Ella is a divorced Chinese American taxi driver who spends her days ferrying people around the roads of Sausalito, San Francisco. After work, she spends time with her 8-year old son, Scott.... See full summary »
Rene Vidal, a director in decline, decides to remake Louis Feuillade's silent serial "Les Vampires." Believing no French actress can match Musidora as Irma Vep (an anagram for vampire), he casts Hong Kong action heroine Maggie Cheung, though she speaks no French. On the chaotic set, she's aided by Zoe, the wardrobe mistress with a crush on her; she defends Vidal to a Parisian journalist who trashes all French film and praises John Woo and Schwarzenegger; she befriends Vidal when he goes over the edge; and, in costume, she breaks into a hotel suite to steal jewels as her victim talks on the phone. We also watch the making, the rushes, and the remains of Vidal's unfinished film. Written by
...In which Olivier Assayas tries out a bunch of different ideas with no cohesion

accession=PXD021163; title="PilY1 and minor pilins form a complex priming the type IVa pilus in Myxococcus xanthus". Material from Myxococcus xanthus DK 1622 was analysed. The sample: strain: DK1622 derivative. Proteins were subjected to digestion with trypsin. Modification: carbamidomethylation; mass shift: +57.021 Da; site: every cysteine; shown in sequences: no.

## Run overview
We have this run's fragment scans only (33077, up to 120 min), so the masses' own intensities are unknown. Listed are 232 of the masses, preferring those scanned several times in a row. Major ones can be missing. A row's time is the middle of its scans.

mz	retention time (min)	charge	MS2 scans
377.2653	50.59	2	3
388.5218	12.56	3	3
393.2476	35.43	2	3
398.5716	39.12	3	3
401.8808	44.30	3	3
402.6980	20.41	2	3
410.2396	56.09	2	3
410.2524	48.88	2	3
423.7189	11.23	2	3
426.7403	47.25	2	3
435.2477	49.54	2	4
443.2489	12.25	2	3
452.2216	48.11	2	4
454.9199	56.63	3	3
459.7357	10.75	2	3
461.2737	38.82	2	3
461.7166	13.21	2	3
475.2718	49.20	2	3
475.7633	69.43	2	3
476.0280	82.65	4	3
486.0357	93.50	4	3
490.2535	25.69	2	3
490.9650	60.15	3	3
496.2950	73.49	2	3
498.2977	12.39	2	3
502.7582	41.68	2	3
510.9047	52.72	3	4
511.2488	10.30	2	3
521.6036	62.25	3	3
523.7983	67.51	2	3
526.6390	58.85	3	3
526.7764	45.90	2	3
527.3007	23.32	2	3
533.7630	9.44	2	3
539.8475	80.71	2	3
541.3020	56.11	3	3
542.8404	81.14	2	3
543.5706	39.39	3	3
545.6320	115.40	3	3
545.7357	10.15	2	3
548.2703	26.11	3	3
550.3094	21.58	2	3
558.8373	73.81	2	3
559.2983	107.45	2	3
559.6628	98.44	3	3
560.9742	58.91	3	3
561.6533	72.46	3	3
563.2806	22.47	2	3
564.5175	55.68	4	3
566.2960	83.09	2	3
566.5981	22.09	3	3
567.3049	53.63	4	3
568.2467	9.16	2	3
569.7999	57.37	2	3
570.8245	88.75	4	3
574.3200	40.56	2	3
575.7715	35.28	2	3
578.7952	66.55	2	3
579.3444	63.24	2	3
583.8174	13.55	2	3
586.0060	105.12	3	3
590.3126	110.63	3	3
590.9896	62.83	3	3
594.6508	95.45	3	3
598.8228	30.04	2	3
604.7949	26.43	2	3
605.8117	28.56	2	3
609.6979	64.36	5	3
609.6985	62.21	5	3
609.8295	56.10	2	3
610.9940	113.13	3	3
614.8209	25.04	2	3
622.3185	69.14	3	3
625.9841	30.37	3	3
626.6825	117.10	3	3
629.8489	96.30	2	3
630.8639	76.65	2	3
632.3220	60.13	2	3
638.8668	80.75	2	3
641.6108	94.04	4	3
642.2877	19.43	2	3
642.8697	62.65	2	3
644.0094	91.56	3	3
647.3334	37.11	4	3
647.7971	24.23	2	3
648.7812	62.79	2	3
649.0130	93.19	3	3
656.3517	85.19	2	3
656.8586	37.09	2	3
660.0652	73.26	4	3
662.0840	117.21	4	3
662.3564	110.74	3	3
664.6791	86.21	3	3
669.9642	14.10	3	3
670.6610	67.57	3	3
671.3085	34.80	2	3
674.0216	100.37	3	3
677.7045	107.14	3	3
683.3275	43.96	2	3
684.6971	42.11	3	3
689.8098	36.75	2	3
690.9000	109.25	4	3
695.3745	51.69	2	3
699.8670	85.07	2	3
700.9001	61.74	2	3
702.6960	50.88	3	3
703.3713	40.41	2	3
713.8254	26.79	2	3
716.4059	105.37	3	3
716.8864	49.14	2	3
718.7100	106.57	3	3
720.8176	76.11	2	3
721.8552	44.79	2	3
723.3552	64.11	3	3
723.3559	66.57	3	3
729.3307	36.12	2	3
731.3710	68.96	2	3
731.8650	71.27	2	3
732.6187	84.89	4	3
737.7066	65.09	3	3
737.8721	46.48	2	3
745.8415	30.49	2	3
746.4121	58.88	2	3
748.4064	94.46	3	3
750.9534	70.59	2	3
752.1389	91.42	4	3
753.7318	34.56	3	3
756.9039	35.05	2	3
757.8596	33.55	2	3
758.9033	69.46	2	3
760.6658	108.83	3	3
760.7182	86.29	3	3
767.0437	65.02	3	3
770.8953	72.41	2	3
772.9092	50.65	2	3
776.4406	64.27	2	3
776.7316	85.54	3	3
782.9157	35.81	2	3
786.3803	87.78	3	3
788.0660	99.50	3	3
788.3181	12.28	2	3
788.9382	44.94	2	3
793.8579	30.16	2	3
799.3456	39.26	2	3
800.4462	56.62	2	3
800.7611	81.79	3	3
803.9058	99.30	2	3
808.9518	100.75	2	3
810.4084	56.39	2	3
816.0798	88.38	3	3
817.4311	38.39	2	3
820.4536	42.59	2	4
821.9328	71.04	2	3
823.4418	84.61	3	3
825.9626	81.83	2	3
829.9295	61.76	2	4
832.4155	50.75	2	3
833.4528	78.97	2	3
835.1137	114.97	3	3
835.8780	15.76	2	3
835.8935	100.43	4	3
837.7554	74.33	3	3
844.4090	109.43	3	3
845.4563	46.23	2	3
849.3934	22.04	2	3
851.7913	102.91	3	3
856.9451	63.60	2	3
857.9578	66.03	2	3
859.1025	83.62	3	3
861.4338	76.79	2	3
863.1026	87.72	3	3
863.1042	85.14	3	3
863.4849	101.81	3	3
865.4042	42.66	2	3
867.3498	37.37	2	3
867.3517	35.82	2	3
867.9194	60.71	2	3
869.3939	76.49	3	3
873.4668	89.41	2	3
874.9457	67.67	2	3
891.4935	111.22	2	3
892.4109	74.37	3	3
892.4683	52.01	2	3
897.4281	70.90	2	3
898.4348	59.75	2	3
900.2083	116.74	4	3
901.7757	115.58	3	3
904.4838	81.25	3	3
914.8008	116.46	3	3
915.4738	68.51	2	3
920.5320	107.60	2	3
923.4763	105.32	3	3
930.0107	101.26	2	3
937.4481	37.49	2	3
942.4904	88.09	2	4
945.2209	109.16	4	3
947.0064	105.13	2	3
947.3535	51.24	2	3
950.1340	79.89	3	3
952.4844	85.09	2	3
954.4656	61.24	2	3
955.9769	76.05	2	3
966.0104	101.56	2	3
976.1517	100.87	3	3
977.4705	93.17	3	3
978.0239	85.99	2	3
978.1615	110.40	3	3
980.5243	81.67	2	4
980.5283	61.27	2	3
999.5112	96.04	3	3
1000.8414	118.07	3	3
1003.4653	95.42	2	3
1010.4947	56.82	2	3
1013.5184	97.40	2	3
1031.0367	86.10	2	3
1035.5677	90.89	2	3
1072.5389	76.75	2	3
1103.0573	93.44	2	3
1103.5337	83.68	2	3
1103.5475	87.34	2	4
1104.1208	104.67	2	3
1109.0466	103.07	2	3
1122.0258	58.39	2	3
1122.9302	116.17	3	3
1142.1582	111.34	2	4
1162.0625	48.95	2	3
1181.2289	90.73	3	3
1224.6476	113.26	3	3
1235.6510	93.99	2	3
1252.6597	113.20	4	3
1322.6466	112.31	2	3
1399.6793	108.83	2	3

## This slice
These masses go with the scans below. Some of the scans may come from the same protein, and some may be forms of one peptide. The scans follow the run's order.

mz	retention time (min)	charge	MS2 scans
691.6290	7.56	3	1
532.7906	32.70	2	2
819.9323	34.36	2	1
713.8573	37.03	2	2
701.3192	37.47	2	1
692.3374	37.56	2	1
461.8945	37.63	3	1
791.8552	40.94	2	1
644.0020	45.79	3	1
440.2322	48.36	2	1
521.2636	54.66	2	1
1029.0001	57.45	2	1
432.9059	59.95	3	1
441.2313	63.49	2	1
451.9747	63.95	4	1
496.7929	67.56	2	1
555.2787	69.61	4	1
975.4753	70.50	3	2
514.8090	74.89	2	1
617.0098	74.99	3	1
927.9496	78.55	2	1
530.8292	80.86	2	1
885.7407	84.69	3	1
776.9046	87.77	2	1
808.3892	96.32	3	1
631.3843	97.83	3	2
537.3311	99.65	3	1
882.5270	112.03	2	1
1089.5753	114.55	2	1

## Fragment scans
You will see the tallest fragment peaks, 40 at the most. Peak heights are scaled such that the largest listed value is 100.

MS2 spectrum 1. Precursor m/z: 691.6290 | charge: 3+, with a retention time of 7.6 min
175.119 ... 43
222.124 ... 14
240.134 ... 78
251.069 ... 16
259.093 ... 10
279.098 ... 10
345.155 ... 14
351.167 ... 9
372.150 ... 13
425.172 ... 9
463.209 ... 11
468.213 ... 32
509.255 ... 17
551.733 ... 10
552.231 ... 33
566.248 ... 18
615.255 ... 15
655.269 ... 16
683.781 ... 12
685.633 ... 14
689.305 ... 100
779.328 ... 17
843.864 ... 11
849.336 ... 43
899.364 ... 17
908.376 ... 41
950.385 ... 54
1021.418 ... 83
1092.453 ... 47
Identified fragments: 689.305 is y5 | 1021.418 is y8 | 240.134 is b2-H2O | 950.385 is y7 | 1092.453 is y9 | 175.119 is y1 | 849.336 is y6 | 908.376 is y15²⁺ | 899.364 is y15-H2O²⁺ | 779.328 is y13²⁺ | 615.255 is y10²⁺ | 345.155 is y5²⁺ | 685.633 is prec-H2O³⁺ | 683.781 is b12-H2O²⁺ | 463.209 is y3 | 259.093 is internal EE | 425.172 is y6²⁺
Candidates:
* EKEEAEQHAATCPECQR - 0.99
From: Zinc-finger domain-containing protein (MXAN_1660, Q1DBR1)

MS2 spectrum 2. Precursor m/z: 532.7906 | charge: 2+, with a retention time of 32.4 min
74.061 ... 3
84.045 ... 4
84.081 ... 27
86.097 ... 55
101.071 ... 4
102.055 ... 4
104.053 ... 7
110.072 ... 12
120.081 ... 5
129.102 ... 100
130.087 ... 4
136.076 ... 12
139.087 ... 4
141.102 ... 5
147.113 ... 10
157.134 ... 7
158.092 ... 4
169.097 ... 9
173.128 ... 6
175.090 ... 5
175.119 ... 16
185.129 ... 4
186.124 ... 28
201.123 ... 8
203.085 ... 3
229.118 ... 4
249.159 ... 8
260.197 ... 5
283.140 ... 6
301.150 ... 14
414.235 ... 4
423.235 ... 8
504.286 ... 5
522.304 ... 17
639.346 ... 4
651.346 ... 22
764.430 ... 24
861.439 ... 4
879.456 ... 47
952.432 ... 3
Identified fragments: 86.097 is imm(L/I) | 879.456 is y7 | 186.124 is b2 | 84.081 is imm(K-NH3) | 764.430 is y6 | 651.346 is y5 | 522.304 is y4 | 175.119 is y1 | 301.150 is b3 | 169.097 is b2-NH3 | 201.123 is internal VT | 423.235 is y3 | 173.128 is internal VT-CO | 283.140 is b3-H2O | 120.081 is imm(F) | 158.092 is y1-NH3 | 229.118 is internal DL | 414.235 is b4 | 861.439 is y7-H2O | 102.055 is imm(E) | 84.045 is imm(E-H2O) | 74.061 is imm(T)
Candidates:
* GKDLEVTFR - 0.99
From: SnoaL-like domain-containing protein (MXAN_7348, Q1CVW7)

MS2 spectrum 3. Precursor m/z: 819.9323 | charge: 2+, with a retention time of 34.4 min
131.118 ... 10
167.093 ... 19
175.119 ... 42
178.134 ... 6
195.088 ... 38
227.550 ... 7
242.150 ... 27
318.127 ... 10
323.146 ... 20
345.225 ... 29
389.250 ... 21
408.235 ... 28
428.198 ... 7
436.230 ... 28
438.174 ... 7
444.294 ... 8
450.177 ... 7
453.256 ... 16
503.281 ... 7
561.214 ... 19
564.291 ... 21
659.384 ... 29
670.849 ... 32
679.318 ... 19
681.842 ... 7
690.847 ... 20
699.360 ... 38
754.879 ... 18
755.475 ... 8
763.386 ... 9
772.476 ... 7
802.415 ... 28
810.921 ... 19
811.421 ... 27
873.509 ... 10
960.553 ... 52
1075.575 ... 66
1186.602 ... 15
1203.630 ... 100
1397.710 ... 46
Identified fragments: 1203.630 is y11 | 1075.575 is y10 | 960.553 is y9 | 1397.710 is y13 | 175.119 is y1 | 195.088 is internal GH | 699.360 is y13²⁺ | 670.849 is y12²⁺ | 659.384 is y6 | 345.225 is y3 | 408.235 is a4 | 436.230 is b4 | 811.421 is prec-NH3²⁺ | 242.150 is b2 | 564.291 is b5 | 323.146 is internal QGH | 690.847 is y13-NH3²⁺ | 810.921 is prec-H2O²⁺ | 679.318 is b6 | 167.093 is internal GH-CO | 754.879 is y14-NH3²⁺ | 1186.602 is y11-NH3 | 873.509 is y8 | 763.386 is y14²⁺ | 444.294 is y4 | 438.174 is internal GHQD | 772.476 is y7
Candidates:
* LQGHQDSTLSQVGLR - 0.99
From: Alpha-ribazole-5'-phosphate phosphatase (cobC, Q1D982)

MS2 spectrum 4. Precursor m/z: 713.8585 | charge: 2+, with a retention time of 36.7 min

This is a very solid film, make no mistake, but it tends to play more like a testing ground for various elements of Olivier Assayas' overall style, particularly those which he would later explore more fully in his later masterpiece "Demonlover", than any sort of cohesive narrative statement. It's not very often that a film strikes me as not having enough of a plot, but in the case of this there did seem to be a certain irrelevance to it all. There's nothing really new about the "making a movie" movie, and this doesn't add much to the mix, although i do think it is well done for what it is, and occasionally even approaches a sort of proto-"Lost in Translation", with Paris standing in for Tokyo and Maggie Cheung's Asian "otherness" replacing Bill Murray's fish-out-of-water Americanness. But the film is never really focused enough to compare in any significant way to that film. "Irma Vep" really only comes alive when Assayas gets away from his nagging tendency towards a certain French talkiness and indulges in the moments of pure visual cinema that make up the other half of his general approach (and which seem to be invested with much more enthusiasm here) , such as the scene scored to Sonic Youth's "Tunic" (another foreshadowing of "Demonlover"). Certainly he does have a way with capturing pretty little images of neon lights reflecting through car windows and things like that, enough that I can acknowledge he is definitely a talented filmmaker, but within this film he never quite finds the correct way to integrate his little artistic flourishes into the whole, and overall the film feels more like a collection of separate ideas than a cohesive statement of any kind.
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